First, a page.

Friday, November 24, 2006


Technorati Profile

Diagnosis: Third Culture Kid

As I described the familiar patterns - clinging onto people and places in anxious anticipation of impending separation or departure, feeling terrified by what lies ahead, leaving abruptly without looking back and feeling my spirits soar as I do, realizing that I often feel most confident and whole when I am alone and unstretched by the emotional effort of relating deeply to others - my sister said, “You know, those are classic symptoms of third culture kids.” She has been telling me about the TCK concept for years. Finally, I have started to listen. My experiences match those of many fellow TCKs who grew up moving from place to place, country to country, culture to culture, trying to assimilate here, fit in there, find ourselves somewhere in between. I am not alone in feeling most at home when I know that another journey to another country awaits me soon despite the ineivtable dread that surfaces prior to the trip. I am not alone in my aloneness yet still I cling to the joys and comforts of solitude.

Are you an adult TCK too? Have you found ways to manage or overcome the lifelong sense of dis-ease?

Separation: Silver Linings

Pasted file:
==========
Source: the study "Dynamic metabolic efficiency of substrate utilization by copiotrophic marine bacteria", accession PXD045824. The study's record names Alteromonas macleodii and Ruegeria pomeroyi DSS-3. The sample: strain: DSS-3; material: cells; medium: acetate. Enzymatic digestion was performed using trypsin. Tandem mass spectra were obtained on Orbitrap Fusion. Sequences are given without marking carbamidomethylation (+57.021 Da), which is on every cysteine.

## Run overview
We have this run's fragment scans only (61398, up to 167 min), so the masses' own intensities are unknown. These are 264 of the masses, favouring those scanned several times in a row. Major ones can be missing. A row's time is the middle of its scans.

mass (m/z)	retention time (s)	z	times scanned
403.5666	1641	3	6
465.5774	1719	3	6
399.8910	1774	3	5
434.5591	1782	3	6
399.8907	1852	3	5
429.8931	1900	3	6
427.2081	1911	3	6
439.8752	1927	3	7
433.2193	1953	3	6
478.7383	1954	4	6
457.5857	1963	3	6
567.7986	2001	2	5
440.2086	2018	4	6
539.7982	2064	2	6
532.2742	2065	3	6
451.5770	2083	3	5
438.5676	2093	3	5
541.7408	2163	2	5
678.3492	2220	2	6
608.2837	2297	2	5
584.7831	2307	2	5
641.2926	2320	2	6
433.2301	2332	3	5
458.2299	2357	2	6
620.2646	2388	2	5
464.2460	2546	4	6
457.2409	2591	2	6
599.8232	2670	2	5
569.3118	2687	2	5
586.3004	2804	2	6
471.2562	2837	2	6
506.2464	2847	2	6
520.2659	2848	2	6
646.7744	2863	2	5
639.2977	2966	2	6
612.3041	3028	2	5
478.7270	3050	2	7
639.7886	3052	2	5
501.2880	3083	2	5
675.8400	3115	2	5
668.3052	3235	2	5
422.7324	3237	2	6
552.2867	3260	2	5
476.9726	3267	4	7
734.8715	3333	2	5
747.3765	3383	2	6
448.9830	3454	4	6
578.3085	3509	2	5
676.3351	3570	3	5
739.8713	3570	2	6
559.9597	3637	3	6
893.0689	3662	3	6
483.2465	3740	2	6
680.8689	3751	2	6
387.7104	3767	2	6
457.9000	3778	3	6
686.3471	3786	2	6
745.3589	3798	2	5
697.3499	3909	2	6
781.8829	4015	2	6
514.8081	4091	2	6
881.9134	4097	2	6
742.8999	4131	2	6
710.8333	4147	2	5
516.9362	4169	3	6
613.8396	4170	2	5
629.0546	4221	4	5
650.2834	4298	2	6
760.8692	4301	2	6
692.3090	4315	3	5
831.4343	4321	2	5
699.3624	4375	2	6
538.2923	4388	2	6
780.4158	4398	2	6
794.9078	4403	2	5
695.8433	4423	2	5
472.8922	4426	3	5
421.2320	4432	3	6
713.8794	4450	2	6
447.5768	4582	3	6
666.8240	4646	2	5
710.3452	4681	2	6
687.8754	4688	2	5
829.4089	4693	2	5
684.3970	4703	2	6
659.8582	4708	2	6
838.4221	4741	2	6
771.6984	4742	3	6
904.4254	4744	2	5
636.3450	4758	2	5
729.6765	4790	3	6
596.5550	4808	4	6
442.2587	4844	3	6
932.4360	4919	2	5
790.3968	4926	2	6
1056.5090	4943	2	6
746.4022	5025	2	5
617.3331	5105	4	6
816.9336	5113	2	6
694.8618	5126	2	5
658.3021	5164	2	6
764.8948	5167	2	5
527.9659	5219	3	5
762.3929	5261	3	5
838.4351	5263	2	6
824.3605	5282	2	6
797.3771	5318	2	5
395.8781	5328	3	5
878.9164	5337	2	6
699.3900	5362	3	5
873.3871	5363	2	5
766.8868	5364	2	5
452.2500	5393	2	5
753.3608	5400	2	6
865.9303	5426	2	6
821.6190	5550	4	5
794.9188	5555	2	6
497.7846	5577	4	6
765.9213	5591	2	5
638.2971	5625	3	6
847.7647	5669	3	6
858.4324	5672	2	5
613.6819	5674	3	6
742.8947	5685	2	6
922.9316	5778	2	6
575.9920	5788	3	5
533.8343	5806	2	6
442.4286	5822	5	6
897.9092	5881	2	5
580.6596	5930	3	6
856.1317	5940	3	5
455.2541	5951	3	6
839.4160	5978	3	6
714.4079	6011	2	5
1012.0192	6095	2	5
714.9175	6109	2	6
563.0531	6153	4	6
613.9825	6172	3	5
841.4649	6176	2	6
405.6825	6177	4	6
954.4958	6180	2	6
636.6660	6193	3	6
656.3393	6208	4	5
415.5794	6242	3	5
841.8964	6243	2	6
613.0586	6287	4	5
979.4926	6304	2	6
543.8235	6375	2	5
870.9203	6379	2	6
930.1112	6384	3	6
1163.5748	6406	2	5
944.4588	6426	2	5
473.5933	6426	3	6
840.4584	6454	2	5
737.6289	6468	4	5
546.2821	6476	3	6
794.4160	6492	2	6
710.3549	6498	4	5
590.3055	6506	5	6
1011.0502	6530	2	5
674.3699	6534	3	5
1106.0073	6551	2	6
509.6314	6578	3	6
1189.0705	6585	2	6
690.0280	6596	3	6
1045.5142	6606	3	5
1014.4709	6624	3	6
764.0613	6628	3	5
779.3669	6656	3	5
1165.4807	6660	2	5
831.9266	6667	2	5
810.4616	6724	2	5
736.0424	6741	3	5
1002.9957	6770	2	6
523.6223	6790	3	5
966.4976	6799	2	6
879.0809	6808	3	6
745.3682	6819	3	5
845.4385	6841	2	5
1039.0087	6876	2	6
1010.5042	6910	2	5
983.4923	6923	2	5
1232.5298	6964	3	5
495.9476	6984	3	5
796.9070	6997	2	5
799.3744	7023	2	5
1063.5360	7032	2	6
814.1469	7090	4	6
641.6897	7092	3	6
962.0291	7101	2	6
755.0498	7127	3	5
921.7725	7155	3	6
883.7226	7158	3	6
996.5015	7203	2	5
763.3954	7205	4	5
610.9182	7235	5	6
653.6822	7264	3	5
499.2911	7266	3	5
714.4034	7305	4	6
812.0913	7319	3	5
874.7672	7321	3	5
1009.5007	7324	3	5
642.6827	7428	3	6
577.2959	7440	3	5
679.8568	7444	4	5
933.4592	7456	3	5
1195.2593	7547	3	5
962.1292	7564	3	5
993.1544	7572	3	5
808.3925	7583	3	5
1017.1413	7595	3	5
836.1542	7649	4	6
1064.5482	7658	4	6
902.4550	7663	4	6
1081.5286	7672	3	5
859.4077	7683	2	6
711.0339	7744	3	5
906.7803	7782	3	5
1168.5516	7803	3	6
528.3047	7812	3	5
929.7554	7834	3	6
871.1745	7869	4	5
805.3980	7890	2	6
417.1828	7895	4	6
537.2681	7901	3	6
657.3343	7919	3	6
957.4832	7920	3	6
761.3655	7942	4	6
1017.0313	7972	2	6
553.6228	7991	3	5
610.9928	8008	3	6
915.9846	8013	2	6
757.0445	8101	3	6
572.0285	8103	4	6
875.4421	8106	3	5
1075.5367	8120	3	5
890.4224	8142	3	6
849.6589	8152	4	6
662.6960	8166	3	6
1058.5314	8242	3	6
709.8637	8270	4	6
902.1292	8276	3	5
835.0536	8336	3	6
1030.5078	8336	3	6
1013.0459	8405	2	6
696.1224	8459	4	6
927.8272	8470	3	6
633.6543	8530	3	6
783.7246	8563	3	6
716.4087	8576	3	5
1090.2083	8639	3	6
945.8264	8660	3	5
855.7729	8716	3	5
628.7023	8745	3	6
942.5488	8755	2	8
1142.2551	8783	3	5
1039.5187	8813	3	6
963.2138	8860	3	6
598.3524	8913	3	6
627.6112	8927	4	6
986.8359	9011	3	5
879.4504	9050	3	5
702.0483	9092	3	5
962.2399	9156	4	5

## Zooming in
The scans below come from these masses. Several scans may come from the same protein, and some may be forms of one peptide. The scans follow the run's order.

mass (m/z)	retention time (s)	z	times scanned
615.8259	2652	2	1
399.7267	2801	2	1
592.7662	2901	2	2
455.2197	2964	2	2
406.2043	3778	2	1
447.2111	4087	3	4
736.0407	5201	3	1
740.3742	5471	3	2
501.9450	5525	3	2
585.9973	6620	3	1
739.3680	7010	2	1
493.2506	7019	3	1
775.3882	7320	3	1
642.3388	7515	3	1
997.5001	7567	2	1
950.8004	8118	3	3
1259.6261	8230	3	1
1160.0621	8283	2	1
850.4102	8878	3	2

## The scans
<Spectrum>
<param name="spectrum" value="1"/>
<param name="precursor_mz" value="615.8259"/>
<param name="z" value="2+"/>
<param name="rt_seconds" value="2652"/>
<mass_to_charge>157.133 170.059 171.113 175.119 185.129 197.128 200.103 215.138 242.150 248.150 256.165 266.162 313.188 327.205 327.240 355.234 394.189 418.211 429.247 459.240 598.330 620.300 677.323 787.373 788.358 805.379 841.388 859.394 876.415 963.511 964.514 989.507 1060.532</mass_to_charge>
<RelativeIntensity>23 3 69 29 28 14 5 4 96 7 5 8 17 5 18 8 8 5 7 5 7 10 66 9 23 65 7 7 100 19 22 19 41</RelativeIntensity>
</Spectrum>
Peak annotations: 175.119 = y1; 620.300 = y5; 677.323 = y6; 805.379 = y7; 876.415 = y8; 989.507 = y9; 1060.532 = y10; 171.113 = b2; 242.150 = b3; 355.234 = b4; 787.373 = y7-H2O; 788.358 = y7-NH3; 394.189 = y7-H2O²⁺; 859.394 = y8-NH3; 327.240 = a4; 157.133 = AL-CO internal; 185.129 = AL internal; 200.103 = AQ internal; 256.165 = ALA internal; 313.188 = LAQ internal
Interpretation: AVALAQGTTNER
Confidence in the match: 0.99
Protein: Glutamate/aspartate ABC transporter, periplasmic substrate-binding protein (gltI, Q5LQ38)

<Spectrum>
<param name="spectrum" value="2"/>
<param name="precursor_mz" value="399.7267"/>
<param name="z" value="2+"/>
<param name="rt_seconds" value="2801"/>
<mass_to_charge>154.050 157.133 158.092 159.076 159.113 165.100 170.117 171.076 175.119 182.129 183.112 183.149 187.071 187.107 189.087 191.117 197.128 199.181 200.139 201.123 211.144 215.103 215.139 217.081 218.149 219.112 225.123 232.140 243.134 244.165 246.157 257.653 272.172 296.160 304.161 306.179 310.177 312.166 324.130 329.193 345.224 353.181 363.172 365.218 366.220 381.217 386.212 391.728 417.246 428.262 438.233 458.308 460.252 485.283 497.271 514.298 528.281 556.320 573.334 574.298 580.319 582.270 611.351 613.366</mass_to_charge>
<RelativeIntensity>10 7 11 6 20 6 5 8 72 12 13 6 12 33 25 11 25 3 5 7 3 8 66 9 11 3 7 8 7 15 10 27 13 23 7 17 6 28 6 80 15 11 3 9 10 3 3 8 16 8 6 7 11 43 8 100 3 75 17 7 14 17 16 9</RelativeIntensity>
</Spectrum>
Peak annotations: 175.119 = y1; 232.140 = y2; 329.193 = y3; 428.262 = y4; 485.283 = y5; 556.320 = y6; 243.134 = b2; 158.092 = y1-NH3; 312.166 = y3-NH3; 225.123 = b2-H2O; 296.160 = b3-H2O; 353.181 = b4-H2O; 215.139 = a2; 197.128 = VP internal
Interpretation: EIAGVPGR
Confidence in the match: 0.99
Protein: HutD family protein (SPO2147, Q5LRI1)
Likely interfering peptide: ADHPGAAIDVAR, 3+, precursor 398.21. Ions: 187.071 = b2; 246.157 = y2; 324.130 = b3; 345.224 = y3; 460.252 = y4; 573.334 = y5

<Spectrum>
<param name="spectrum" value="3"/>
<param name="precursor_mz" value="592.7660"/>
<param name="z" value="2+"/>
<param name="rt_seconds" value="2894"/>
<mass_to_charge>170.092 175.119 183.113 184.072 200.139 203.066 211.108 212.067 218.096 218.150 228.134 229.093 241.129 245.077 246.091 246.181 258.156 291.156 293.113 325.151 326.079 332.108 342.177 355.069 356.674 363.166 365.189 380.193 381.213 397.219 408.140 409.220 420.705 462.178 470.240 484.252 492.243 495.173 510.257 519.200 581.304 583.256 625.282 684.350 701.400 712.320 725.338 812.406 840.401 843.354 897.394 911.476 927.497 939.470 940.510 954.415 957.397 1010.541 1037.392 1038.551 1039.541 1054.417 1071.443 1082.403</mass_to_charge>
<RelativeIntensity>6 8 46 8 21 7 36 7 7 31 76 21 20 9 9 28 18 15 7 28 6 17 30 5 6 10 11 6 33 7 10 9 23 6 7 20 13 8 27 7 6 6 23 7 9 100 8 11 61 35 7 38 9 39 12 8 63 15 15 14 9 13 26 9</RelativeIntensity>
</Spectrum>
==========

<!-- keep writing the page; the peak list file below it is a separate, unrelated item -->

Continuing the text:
I didn’t realize that separating would give me the opportunity

To start pulling myself together.

I didn’t anticipate that separating from my spouse

Would enable me to deepen my relationships with my kids, my sister, my parents, my friends, my colleagues, and all of the other people in my life.

I never imagined that talking about my separation

Would inspire other women to tell me their soul-wrenching stories of struggling with difficult marriages, divorce and the challenges of daily survival.

I didn’t foresee that separating

Would lead to unexpected encounters and engrossing conversations with people I had never met before.

I didn’t expect the outpouring of warmth, compassion and support that I have experienced since I moved out.

I didn’t know that I would find myself looking forward

To the rest of my life.

I didn’t believe that I would feel stronger

Now that I am on my own.

I didn’t think that I would have the confidence

To face the constant challenges and carry on.

I never dreamed that I would be in this place at this time in my life

And that it would feel OK.

I didn’t realize to what extent an ending

Can turn out to be a new beginning.

Overcoming Inhibitions

I don’t want to follow your rules.

I don’t want to play your games.

I don’t want to confine myself to your logic.

I don’t want to restrict myself to your vocabulary.

I don’t want to limit my range of emotions.

I don’t want to hem myself into your worldview.

I don’t want to accept your operating assumptions.

I don’t want to jump to your conclusions.

I don’t want to rule out other realms of possibility.

I don’t want to dampen hope.